And went on crutches, it is said,
Until she died so dreary.
"Phoebe Ann, The Proud Girl" is about an uppity child always looking down her nose at everyone else.

Holding her head so high has the consequence of stretching her neck out to freakish proportions, requiring her to shuttle her head around on a wagon.
Her head got to be so heavy to drag on,
That she had to put it on a little wagon.
So don't, my friends, hold your head too high,
Or your neck may stretch, too, by and by.
Finally, there's "Sophie Spoilall", a thankless brat who breaks all her toys.
I never saw a girl or boy
So prone as Sophie to destroy
...
Her dolls she oft tore limb from limb,
To gratify a foolish whim.
The parents decide that Christmas is the perfect time to teach Sophie a lesson.
Meantime the season of the year
For Christmas gifts was drawing near,
And Sophie doubted not that she
An ample store of them would see.
At length the happy hour was come.
The children, led into the room,
Behold, with wonder and surprise,
Three tables set before their eyes.
One is for Nelly, one for Ned,
And both with choicest treasures spread.
Nelly? Ned? But what about Sophie?
The other table is left bare,
And see, poor Sophie's standing there.
"You see, my loves," their father said,
Kriss Kringle has the difference made,
Which oft we told you that he would,
Between the naughty and the good."


MAX AND MORITZ

Finally we arrive at Max and Moritz, a pair of mischevious (dare I say criminal?) boys who play a series of cruel pranks before receiving their grim comeuppance. Written by Wilhelm Busch and originally published in 1871, these stories seem like a precursor to the modern comic strip.

For their first prank, Max and Moritz partake in a bit of animal cruetly when they bait the Widdow Tibbet's chickens with four peices of bread tied to the ends of a knotted string. Read the account from the original text below (English translation on the left, with original German on the right).

Next, the kids steal the chickens after the Widow has cooked them for dinner, and manage to get her dog blamed for the theft, who must now endure a beating.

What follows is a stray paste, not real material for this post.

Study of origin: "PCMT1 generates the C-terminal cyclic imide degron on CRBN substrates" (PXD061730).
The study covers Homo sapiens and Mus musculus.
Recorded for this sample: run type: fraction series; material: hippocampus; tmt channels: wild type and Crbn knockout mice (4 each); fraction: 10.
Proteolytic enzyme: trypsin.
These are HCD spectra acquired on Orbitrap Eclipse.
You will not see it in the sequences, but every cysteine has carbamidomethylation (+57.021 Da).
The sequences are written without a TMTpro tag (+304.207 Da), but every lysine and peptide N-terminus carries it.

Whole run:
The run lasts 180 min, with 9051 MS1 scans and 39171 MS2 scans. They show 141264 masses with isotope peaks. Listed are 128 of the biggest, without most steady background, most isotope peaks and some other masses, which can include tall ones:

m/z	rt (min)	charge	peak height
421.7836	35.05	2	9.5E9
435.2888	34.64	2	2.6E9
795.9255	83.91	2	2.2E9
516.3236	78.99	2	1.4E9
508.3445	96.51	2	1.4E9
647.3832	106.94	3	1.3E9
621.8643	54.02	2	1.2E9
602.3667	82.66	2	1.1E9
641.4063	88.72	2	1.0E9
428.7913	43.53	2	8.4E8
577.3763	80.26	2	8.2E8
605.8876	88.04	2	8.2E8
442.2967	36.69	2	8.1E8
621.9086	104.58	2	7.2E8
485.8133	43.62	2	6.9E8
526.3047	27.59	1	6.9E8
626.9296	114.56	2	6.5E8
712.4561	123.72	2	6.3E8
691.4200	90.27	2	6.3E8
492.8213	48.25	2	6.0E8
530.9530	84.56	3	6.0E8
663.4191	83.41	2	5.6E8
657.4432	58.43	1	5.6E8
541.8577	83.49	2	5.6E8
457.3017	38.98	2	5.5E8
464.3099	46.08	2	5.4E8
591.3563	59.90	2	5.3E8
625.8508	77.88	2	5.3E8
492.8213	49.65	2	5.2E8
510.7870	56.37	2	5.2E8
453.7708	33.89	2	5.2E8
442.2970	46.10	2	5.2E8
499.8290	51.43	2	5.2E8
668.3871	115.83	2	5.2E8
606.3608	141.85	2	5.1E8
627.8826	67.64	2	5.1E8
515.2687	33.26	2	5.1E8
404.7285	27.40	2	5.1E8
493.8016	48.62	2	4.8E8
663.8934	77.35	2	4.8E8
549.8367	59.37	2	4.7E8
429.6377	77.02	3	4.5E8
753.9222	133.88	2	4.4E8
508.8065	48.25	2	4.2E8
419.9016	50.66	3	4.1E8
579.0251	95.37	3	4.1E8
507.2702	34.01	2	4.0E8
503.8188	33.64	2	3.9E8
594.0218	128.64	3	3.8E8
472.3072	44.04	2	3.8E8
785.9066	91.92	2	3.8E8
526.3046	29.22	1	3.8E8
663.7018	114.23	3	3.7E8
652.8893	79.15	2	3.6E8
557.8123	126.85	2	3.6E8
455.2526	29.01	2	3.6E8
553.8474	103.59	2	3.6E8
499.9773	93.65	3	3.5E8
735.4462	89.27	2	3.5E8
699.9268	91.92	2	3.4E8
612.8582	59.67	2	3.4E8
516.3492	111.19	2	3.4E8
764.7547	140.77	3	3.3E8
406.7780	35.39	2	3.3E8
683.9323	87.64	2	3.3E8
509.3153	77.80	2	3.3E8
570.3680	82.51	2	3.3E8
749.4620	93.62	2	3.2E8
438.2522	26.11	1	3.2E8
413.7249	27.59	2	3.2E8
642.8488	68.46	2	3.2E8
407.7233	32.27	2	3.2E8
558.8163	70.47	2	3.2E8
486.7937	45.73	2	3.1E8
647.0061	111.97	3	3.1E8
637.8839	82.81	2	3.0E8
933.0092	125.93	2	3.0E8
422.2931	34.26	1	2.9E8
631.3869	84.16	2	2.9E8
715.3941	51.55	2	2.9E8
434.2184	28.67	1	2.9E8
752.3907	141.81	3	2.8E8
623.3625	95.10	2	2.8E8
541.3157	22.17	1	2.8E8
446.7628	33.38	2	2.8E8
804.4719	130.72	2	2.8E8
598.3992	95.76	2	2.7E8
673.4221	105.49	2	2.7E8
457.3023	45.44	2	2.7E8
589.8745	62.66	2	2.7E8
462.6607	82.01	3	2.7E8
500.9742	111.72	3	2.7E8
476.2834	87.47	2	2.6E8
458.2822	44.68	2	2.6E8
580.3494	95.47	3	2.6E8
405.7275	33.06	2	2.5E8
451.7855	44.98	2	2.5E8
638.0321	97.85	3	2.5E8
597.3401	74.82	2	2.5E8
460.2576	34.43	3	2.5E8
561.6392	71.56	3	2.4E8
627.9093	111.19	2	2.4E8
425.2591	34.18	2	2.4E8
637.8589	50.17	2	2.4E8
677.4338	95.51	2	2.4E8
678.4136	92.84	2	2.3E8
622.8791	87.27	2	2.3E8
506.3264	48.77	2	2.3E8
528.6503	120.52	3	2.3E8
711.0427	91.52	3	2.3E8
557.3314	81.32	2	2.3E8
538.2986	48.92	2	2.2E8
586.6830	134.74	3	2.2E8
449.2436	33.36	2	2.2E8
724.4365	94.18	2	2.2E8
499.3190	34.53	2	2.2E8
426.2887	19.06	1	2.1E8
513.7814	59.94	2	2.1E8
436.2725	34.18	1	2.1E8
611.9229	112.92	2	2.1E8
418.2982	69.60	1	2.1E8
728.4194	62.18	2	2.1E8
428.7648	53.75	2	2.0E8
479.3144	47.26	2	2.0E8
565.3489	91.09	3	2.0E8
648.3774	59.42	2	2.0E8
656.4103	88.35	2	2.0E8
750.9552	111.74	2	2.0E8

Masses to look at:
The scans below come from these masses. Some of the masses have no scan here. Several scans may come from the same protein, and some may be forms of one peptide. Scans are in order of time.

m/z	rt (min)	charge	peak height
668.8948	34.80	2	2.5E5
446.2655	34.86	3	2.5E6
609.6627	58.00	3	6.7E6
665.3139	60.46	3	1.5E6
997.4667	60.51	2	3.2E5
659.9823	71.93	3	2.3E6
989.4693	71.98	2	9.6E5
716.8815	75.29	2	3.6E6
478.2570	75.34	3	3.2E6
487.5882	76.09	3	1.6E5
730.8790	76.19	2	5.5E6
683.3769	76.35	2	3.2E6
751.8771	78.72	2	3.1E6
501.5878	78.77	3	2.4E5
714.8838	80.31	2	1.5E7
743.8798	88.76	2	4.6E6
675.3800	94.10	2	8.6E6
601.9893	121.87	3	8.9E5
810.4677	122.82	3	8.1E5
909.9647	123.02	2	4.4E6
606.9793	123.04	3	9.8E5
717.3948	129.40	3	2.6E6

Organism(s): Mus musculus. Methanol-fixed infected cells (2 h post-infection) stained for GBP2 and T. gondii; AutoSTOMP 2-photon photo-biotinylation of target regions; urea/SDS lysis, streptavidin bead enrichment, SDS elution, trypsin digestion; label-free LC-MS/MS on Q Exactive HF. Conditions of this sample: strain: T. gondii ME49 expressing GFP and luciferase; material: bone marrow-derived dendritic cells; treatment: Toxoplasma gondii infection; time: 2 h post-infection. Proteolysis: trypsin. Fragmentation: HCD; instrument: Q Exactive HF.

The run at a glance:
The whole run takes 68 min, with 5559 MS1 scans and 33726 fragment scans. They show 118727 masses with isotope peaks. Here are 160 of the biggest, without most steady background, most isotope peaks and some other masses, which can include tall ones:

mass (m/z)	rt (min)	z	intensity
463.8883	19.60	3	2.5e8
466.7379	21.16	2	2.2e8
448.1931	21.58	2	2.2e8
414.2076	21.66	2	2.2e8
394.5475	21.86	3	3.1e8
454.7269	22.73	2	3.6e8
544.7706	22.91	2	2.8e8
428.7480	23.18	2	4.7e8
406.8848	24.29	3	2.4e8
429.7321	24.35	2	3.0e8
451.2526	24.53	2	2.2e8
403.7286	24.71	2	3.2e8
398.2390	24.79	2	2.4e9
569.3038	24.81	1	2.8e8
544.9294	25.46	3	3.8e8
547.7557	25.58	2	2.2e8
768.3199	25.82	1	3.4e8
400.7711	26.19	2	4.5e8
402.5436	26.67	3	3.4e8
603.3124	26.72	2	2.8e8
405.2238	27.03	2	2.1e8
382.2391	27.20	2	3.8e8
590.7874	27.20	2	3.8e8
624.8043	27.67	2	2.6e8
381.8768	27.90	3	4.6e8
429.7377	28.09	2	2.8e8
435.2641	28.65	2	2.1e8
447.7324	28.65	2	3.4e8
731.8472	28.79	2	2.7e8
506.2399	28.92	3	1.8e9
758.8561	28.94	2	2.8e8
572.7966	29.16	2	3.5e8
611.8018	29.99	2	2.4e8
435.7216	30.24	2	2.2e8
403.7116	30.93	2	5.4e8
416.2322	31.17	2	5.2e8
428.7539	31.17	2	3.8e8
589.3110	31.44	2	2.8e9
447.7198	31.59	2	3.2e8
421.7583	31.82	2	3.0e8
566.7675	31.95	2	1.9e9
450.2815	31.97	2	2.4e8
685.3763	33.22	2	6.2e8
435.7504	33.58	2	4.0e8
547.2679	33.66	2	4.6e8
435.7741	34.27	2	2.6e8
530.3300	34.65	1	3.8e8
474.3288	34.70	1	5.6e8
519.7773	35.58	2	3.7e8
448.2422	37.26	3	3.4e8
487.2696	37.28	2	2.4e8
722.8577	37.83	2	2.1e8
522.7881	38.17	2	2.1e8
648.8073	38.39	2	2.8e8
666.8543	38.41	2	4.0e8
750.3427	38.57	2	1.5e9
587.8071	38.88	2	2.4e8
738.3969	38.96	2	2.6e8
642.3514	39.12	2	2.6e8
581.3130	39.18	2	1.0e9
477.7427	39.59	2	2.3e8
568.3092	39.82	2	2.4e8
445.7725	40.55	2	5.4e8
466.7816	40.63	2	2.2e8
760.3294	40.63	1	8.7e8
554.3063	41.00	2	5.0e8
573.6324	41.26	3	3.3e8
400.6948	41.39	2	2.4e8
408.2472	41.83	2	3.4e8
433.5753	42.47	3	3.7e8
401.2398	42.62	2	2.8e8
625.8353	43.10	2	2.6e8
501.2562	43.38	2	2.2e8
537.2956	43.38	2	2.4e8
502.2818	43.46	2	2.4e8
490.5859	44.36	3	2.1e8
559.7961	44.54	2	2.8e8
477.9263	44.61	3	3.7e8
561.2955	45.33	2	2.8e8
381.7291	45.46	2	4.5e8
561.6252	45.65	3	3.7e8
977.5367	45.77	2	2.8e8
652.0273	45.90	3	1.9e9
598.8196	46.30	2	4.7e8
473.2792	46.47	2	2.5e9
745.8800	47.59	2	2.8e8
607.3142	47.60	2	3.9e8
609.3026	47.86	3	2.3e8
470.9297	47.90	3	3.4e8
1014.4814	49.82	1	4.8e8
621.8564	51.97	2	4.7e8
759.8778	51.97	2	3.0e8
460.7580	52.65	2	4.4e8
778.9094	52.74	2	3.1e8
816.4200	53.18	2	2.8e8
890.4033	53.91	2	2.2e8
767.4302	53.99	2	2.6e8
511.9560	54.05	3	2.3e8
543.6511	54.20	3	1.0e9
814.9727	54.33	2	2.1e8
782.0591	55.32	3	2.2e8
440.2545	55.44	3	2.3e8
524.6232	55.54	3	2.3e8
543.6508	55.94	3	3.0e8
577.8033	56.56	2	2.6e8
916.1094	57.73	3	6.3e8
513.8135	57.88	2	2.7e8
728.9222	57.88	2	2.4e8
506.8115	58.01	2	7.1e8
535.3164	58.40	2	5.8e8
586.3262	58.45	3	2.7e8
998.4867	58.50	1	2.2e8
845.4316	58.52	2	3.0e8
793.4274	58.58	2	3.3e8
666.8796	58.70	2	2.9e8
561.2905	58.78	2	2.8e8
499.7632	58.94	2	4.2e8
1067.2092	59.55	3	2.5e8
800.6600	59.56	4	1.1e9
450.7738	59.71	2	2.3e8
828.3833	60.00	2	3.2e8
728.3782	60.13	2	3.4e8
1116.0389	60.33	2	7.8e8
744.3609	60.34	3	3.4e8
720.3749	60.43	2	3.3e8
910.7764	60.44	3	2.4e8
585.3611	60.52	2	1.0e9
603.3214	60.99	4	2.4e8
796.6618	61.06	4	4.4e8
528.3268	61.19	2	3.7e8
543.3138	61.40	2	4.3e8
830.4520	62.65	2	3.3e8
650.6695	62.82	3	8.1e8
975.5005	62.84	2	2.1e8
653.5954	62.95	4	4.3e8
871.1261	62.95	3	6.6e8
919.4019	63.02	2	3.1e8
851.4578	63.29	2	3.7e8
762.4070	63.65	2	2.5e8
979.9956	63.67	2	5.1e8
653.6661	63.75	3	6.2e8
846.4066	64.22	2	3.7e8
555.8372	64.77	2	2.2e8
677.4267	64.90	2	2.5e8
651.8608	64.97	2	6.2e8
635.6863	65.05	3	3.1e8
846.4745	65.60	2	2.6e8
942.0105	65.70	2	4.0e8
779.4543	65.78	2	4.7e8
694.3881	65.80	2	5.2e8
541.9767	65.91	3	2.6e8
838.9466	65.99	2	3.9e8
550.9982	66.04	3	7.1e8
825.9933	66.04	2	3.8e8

In a later prank, Max and Moritz gather biting insects from a tree and release them in their Uncle Fritzy's bed.

There are several other pranks, one involving sabotaging a bridge and another planting explosives in a teacher's smoking pipe. But when they try to steal some bread at a bakery and fall into a trough of dough, it looks like they may finally get their just desserts when the baker puts the dough (along with Max and Moritz) into the oven.

You almost feel sorry for them...

But it's a false alarm. The boys are alive, and in perfect hibernation. They eat their way to freedom, no worse for wear.

But when they press their luck trying to steal cornmeal from a mill, the farmer who catches them red-handed tosses them into the hopper...

...sealing the doom of Max and Moritz.

4 comments:

David W. said...

This was truly an excellent post. I love this bizarre ye olde stuff.

I'm shocked nobody else has left a comment yet. That said, I originally read this post weeks ago, and didn't leave a comment then myself.

Marevka said...

I had a different version of the Cruel Frederick story as a child that was my great-grandmother's as a girl. In my copy Frederick is attacked by all of the animals and the birds peck his eyes out.

Lily said...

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Alex Ellermann said...

I read this book over and over as a small child visiting relatives in Germany. I was thrilled to find Mark Twain's translation in an L.A. bookstore some years ago, and now I read it to my kids. This horrifies my wife, but my little boys love the gruesome humor. And they neither suck their thumbs nor play with matches.